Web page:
How to Plant a Bulb Outdoors

  • Use more bulbs than you think you need – this is not an attempt to increase your purchase, but a true landscapers’ tip. The best visual effect comes from a grouping of bulbs.
  • The bulbs you purchase are in a dormant state – if you leave them unplanted they can sprout during a period of warmth. To prevent this, store them at cool temperatures (65-70°) until planting. (If you use a refrigerator take care to keep bulbs separate from fruit – fruit emits a gas that can destroy bulbs.)
  • Check the plant height on the package – plant low-growing bulbs in front of taller ones. Think about the color when selecting your bulbs.
  • Contrasting colors create bold displays (i.e., pink and purple, or red and yellow) whereas variants of a similar hue will result in refined, soothing plantings. The liberal use of white is another trick often used by professionals to add brightness and visually tie together the garden.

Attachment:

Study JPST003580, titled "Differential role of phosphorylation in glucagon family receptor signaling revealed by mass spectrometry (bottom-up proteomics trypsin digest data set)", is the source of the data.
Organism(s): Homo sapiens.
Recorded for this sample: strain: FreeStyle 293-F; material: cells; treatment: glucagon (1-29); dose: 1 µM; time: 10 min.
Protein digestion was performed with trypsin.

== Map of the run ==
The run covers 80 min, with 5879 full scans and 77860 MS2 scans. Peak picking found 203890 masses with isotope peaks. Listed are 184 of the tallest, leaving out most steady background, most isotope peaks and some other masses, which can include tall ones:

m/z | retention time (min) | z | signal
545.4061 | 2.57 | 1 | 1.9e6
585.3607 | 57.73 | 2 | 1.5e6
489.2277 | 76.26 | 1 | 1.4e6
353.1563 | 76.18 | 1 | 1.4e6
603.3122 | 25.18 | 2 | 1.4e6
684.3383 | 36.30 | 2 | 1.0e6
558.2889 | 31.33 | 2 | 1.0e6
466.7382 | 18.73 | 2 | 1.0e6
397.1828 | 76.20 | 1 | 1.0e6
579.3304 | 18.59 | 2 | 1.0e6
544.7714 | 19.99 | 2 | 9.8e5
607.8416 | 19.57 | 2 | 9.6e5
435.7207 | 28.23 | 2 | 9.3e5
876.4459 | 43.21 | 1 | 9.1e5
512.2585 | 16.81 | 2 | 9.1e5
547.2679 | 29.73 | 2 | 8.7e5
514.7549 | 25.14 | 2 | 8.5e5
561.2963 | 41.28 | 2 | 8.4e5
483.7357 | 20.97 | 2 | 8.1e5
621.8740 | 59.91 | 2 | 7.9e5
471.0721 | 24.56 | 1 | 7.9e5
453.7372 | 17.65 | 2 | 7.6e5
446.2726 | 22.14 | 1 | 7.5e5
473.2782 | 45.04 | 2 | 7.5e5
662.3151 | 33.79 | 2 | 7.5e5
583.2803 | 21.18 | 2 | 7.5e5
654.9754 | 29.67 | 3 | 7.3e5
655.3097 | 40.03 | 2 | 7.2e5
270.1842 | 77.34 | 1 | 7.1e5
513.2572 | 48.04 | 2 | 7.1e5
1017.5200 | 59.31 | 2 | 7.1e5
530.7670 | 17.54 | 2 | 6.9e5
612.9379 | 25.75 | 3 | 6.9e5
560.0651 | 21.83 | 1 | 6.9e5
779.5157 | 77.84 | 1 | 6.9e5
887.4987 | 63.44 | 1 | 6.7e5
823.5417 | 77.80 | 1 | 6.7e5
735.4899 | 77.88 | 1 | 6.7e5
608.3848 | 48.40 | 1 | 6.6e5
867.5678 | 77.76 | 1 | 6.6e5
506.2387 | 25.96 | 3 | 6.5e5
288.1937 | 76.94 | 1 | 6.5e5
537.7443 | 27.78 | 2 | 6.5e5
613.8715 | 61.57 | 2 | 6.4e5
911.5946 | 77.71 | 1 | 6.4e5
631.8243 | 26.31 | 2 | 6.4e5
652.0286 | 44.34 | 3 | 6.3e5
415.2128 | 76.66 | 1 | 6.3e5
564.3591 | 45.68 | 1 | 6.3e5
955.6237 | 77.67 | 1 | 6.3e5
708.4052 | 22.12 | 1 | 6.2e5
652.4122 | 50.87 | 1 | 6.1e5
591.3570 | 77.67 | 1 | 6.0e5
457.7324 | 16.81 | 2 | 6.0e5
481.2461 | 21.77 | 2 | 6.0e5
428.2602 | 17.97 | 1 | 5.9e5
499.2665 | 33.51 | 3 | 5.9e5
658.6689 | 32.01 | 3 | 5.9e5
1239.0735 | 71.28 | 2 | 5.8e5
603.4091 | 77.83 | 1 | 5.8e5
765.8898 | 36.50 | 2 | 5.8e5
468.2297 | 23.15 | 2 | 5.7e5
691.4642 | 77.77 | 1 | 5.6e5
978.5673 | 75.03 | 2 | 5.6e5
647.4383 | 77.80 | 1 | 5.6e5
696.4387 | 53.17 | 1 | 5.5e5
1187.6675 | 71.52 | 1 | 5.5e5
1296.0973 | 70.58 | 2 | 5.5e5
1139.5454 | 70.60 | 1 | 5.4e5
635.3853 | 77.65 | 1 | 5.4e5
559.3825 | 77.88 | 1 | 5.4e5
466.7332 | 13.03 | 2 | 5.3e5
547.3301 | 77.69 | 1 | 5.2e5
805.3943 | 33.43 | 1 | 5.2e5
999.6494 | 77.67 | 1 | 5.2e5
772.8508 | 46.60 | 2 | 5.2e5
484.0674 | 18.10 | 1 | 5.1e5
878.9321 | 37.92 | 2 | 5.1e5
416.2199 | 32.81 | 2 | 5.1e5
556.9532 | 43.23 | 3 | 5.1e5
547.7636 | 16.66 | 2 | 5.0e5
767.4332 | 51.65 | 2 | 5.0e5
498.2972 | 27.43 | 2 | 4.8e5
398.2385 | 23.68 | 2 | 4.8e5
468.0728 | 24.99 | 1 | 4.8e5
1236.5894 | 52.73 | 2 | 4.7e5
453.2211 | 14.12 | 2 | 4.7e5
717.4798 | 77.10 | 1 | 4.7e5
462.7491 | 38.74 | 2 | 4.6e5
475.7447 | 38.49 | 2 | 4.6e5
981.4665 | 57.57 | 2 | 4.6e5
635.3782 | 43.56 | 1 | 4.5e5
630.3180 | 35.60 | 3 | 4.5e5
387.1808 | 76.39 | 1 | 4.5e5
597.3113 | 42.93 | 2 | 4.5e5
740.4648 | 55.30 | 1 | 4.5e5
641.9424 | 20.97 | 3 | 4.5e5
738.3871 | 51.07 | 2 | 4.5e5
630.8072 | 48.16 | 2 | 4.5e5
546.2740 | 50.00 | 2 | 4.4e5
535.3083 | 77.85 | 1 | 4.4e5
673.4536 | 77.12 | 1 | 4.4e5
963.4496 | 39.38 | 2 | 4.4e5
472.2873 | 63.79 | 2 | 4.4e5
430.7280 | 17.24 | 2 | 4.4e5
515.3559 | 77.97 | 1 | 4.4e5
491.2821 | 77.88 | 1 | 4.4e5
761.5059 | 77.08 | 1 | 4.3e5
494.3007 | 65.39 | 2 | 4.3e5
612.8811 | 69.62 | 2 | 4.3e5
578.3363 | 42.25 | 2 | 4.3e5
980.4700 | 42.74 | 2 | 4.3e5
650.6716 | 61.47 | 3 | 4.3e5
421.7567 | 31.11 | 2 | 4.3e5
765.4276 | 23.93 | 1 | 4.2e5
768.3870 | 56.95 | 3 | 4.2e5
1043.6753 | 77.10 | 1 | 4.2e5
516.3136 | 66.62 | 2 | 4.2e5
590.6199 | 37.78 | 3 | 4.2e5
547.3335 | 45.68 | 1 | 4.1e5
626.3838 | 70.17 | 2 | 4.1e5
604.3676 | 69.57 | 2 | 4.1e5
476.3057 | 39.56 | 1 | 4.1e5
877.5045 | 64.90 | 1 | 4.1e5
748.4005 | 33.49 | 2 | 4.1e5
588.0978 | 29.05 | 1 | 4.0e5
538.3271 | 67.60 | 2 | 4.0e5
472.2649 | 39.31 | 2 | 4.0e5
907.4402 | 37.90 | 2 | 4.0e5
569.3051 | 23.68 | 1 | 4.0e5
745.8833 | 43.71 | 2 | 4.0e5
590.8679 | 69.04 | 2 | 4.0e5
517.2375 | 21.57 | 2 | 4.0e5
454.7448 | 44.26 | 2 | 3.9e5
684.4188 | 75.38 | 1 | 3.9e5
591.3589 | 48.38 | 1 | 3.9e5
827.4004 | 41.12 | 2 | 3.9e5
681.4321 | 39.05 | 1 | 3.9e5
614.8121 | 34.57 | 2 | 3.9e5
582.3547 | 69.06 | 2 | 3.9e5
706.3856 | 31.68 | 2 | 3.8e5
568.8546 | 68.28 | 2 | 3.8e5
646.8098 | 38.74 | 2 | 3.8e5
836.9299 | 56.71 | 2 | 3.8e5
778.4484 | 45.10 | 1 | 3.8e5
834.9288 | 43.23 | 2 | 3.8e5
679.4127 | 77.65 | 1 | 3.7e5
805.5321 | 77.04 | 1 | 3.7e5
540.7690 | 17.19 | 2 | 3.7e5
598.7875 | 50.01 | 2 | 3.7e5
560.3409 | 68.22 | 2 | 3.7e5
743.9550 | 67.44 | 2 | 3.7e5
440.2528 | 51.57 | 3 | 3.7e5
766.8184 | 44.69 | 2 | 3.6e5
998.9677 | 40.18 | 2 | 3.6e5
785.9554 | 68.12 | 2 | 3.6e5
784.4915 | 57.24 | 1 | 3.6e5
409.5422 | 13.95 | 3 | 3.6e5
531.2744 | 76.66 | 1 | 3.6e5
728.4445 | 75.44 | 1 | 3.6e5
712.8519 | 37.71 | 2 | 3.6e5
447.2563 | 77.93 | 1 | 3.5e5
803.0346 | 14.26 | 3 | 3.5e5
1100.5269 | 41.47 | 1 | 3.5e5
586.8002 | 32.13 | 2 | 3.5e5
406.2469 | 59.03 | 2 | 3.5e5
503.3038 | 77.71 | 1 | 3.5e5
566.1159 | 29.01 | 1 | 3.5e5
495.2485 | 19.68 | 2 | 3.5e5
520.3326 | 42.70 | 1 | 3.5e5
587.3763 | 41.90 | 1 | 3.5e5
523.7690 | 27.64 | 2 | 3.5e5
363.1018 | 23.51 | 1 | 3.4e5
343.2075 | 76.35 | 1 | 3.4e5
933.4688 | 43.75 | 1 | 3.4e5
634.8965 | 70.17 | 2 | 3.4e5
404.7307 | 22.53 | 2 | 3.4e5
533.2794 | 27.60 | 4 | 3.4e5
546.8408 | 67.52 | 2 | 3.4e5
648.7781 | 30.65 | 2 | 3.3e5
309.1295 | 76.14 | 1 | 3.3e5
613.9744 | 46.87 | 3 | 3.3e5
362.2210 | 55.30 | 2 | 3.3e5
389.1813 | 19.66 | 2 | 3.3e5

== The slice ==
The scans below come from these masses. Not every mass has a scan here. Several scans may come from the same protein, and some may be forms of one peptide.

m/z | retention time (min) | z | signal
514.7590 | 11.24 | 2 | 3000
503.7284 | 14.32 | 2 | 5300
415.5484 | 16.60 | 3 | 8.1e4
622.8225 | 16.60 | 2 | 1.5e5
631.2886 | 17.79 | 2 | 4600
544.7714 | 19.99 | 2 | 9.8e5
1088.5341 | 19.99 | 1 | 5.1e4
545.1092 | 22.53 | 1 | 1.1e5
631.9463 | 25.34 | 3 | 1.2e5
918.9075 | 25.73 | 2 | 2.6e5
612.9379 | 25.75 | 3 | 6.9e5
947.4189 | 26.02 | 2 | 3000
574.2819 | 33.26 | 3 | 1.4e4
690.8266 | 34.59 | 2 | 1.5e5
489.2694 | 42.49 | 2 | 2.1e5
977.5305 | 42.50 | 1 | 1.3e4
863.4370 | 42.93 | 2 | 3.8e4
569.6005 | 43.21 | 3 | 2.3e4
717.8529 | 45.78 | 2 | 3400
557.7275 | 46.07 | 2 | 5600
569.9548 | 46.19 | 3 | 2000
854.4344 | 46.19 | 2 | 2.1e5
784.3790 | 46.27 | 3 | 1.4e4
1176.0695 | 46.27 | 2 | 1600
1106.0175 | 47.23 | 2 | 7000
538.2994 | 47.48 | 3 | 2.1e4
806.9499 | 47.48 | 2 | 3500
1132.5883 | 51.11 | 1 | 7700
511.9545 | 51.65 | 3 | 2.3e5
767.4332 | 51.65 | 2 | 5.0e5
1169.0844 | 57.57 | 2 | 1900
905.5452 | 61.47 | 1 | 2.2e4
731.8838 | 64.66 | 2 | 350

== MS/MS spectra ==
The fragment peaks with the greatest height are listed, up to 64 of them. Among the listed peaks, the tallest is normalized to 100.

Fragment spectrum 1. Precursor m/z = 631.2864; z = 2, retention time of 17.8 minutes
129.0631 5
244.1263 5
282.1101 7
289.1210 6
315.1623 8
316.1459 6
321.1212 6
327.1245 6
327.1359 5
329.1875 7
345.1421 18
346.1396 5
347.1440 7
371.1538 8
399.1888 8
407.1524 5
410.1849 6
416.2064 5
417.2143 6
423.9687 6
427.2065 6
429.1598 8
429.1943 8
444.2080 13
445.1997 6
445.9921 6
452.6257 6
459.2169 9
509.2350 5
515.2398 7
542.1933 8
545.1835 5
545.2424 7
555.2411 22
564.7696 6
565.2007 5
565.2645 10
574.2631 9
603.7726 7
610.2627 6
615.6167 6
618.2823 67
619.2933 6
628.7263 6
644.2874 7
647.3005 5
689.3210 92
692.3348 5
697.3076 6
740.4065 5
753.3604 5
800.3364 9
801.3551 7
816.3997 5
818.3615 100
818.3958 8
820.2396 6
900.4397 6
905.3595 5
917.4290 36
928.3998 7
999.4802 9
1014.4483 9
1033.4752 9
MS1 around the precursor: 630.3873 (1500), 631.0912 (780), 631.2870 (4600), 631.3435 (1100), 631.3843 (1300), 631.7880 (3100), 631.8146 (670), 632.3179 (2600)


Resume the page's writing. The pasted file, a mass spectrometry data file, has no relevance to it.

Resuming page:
Seasonal Tips

  • For zones 1-4 or in any particularly cold climate, gardeners should consider covering their planting with a layer of leaves or a protective layer of 4″ of mulch.
  • Southern gardeners in zones 8-10 may need to trick their bulbs or “precool” them prior to planting. Bulbs need a cold period of about 3-4 months in order to develop properly. The bulbs should be stored at about 40-45° for a period to 8-10 weeks, depending upon the upcoming cold period.